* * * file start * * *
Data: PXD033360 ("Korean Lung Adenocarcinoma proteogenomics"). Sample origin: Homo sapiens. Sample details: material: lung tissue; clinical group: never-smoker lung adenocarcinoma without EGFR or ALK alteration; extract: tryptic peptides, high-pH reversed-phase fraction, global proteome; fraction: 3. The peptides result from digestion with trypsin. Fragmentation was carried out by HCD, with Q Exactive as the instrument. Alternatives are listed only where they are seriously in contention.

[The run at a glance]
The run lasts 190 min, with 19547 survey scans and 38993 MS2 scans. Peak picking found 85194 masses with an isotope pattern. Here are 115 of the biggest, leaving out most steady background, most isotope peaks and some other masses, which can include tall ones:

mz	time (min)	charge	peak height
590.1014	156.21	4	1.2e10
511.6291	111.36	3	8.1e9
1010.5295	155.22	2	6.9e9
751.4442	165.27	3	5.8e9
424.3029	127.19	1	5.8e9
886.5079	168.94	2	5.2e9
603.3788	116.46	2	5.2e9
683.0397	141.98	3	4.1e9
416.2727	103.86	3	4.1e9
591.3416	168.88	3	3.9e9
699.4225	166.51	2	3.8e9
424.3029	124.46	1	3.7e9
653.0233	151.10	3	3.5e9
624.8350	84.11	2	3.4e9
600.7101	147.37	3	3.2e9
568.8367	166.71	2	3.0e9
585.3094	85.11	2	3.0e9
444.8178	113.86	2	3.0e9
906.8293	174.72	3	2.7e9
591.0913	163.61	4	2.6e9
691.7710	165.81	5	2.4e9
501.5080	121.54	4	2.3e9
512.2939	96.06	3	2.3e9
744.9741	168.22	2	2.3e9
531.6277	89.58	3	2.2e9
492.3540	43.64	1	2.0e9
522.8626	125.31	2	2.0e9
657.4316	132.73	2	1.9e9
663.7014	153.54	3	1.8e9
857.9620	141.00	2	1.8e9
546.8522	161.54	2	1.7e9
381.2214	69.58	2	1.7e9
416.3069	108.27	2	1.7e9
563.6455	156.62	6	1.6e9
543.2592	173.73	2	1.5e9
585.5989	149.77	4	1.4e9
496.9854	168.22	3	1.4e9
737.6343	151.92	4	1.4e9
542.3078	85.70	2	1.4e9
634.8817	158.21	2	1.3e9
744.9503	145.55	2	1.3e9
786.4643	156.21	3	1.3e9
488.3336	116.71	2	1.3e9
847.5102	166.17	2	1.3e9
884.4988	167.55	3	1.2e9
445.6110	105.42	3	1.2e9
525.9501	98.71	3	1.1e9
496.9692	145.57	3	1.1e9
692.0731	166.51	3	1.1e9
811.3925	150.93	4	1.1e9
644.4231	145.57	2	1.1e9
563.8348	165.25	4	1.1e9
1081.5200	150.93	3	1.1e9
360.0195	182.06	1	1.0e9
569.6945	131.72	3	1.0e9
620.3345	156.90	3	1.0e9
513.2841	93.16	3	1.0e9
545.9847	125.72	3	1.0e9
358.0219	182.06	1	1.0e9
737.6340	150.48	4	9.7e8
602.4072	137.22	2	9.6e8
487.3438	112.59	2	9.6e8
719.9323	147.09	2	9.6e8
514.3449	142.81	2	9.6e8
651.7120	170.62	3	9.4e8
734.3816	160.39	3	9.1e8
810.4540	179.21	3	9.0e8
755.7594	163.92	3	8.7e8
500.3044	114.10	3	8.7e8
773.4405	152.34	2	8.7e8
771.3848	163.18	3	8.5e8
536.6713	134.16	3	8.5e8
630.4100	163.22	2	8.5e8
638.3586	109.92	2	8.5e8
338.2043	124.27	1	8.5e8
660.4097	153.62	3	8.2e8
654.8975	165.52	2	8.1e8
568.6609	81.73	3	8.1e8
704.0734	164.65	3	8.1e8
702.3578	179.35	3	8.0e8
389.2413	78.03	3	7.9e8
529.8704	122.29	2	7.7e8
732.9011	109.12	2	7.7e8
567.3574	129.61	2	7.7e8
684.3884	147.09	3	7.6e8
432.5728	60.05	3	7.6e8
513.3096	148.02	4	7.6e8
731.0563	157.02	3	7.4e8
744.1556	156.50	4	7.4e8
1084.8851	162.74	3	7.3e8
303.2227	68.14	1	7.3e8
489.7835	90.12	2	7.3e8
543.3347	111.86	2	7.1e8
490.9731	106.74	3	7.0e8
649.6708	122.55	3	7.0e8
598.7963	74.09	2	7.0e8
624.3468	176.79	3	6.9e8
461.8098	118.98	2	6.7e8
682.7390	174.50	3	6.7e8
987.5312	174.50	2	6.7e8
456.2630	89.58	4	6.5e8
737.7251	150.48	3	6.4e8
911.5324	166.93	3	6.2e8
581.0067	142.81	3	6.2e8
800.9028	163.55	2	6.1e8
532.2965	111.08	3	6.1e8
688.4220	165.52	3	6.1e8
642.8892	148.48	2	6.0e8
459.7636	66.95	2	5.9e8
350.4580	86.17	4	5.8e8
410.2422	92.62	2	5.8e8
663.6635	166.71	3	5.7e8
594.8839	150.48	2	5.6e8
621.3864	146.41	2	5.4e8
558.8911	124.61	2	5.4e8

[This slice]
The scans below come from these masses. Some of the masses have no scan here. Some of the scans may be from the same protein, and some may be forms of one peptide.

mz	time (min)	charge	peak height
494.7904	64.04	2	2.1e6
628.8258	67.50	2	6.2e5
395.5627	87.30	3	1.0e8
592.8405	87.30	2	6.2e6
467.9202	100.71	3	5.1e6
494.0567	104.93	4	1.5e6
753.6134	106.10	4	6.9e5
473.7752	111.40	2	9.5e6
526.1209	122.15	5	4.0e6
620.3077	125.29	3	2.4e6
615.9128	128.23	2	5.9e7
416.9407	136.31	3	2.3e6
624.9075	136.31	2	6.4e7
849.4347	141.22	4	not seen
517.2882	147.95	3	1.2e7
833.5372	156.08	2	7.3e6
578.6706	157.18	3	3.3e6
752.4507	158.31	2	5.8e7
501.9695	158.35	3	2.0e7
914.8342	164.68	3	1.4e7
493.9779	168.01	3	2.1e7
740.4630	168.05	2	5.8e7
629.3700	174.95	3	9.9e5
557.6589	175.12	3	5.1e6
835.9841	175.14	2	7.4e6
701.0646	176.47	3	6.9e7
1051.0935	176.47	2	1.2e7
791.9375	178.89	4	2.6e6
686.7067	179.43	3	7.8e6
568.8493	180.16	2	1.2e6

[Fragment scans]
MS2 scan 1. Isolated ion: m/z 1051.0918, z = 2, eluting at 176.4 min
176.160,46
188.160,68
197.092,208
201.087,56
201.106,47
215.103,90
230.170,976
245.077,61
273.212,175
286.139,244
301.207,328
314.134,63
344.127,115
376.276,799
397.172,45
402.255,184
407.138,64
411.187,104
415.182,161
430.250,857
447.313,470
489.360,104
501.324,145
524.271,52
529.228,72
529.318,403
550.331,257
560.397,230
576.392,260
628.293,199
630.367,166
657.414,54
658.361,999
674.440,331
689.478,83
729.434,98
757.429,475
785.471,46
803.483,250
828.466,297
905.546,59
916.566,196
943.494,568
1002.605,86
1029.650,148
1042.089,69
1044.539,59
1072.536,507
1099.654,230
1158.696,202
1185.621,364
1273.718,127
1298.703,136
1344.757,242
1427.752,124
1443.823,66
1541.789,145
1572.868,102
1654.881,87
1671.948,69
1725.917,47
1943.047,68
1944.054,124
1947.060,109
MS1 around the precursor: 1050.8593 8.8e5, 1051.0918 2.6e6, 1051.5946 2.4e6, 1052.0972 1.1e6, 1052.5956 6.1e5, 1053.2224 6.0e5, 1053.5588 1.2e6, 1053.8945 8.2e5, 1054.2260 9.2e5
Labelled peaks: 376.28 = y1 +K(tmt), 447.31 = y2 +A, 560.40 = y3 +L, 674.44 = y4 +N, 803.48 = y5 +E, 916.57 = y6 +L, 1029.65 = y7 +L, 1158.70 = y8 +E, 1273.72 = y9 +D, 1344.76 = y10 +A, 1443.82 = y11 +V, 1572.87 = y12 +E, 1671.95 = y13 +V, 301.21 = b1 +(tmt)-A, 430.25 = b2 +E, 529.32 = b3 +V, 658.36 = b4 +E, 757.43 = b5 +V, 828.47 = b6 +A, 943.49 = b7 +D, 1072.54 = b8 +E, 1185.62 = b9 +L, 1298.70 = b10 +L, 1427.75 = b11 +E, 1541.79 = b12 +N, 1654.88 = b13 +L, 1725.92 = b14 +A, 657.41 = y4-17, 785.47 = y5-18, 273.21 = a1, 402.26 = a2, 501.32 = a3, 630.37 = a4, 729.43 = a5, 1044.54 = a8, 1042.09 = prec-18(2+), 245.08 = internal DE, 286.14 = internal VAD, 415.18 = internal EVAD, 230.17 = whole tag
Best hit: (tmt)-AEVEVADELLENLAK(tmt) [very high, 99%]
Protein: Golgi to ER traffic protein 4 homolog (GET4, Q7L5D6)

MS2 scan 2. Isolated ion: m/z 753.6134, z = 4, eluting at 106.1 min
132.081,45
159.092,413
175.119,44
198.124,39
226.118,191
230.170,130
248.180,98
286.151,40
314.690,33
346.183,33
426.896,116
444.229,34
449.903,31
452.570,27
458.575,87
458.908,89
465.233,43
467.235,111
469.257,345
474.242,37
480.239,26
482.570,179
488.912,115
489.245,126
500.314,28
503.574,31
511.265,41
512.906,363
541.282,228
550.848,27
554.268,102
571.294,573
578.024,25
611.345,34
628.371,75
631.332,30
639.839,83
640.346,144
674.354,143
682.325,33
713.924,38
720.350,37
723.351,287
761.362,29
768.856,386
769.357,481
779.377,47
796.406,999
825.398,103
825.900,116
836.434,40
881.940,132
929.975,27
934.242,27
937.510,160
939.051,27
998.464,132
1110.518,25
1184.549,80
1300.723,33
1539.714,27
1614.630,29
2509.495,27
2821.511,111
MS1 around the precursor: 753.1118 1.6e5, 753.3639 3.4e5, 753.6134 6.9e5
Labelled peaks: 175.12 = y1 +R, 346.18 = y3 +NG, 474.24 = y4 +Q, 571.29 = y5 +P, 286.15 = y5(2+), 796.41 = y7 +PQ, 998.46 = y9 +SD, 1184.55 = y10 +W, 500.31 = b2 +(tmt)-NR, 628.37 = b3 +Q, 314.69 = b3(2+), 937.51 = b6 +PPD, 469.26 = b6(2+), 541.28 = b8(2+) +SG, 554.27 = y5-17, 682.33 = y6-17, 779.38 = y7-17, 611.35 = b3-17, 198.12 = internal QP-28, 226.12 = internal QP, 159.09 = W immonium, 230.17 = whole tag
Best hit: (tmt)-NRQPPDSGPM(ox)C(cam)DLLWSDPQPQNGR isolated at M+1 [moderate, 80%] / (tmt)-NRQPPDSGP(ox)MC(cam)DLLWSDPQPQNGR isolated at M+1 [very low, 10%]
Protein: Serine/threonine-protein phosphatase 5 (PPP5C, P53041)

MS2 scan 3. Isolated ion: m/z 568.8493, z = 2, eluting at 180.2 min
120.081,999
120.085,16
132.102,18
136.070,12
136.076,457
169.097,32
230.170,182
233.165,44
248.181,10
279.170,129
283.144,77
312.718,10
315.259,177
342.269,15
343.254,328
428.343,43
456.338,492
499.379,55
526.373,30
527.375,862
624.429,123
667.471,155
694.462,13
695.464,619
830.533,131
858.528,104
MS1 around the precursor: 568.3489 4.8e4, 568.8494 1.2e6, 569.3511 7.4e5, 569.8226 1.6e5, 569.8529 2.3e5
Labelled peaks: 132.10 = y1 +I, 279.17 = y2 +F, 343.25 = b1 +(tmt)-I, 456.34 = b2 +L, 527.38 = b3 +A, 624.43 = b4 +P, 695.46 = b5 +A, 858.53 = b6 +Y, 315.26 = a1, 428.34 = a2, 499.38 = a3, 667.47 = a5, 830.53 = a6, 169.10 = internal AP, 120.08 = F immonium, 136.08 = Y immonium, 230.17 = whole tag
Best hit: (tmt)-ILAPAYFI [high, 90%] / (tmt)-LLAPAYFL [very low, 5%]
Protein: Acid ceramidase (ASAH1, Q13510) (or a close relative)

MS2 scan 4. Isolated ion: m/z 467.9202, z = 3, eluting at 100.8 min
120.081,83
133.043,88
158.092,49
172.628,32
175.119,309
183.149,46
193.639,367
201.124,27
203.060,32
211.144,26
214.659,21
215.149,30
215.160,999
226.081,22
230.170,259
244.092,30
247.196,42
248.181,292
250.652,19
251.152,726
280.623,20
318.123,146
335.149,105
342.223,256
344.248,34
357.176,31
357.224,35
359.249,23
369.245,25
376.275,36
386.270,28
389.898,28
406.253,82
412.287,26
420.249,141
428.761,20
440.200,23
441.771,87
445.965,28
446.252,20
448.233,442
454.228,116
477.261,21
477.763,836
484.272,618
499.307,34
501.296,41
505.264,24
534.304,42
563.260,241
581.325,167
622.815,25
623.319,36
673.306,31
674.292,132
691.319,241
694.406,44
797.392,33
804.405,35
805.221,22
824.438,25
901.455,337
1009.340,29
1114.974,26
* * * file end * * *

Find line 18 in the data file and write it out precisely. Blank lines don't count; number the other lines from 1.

624.8350	84.11	2	3.4e9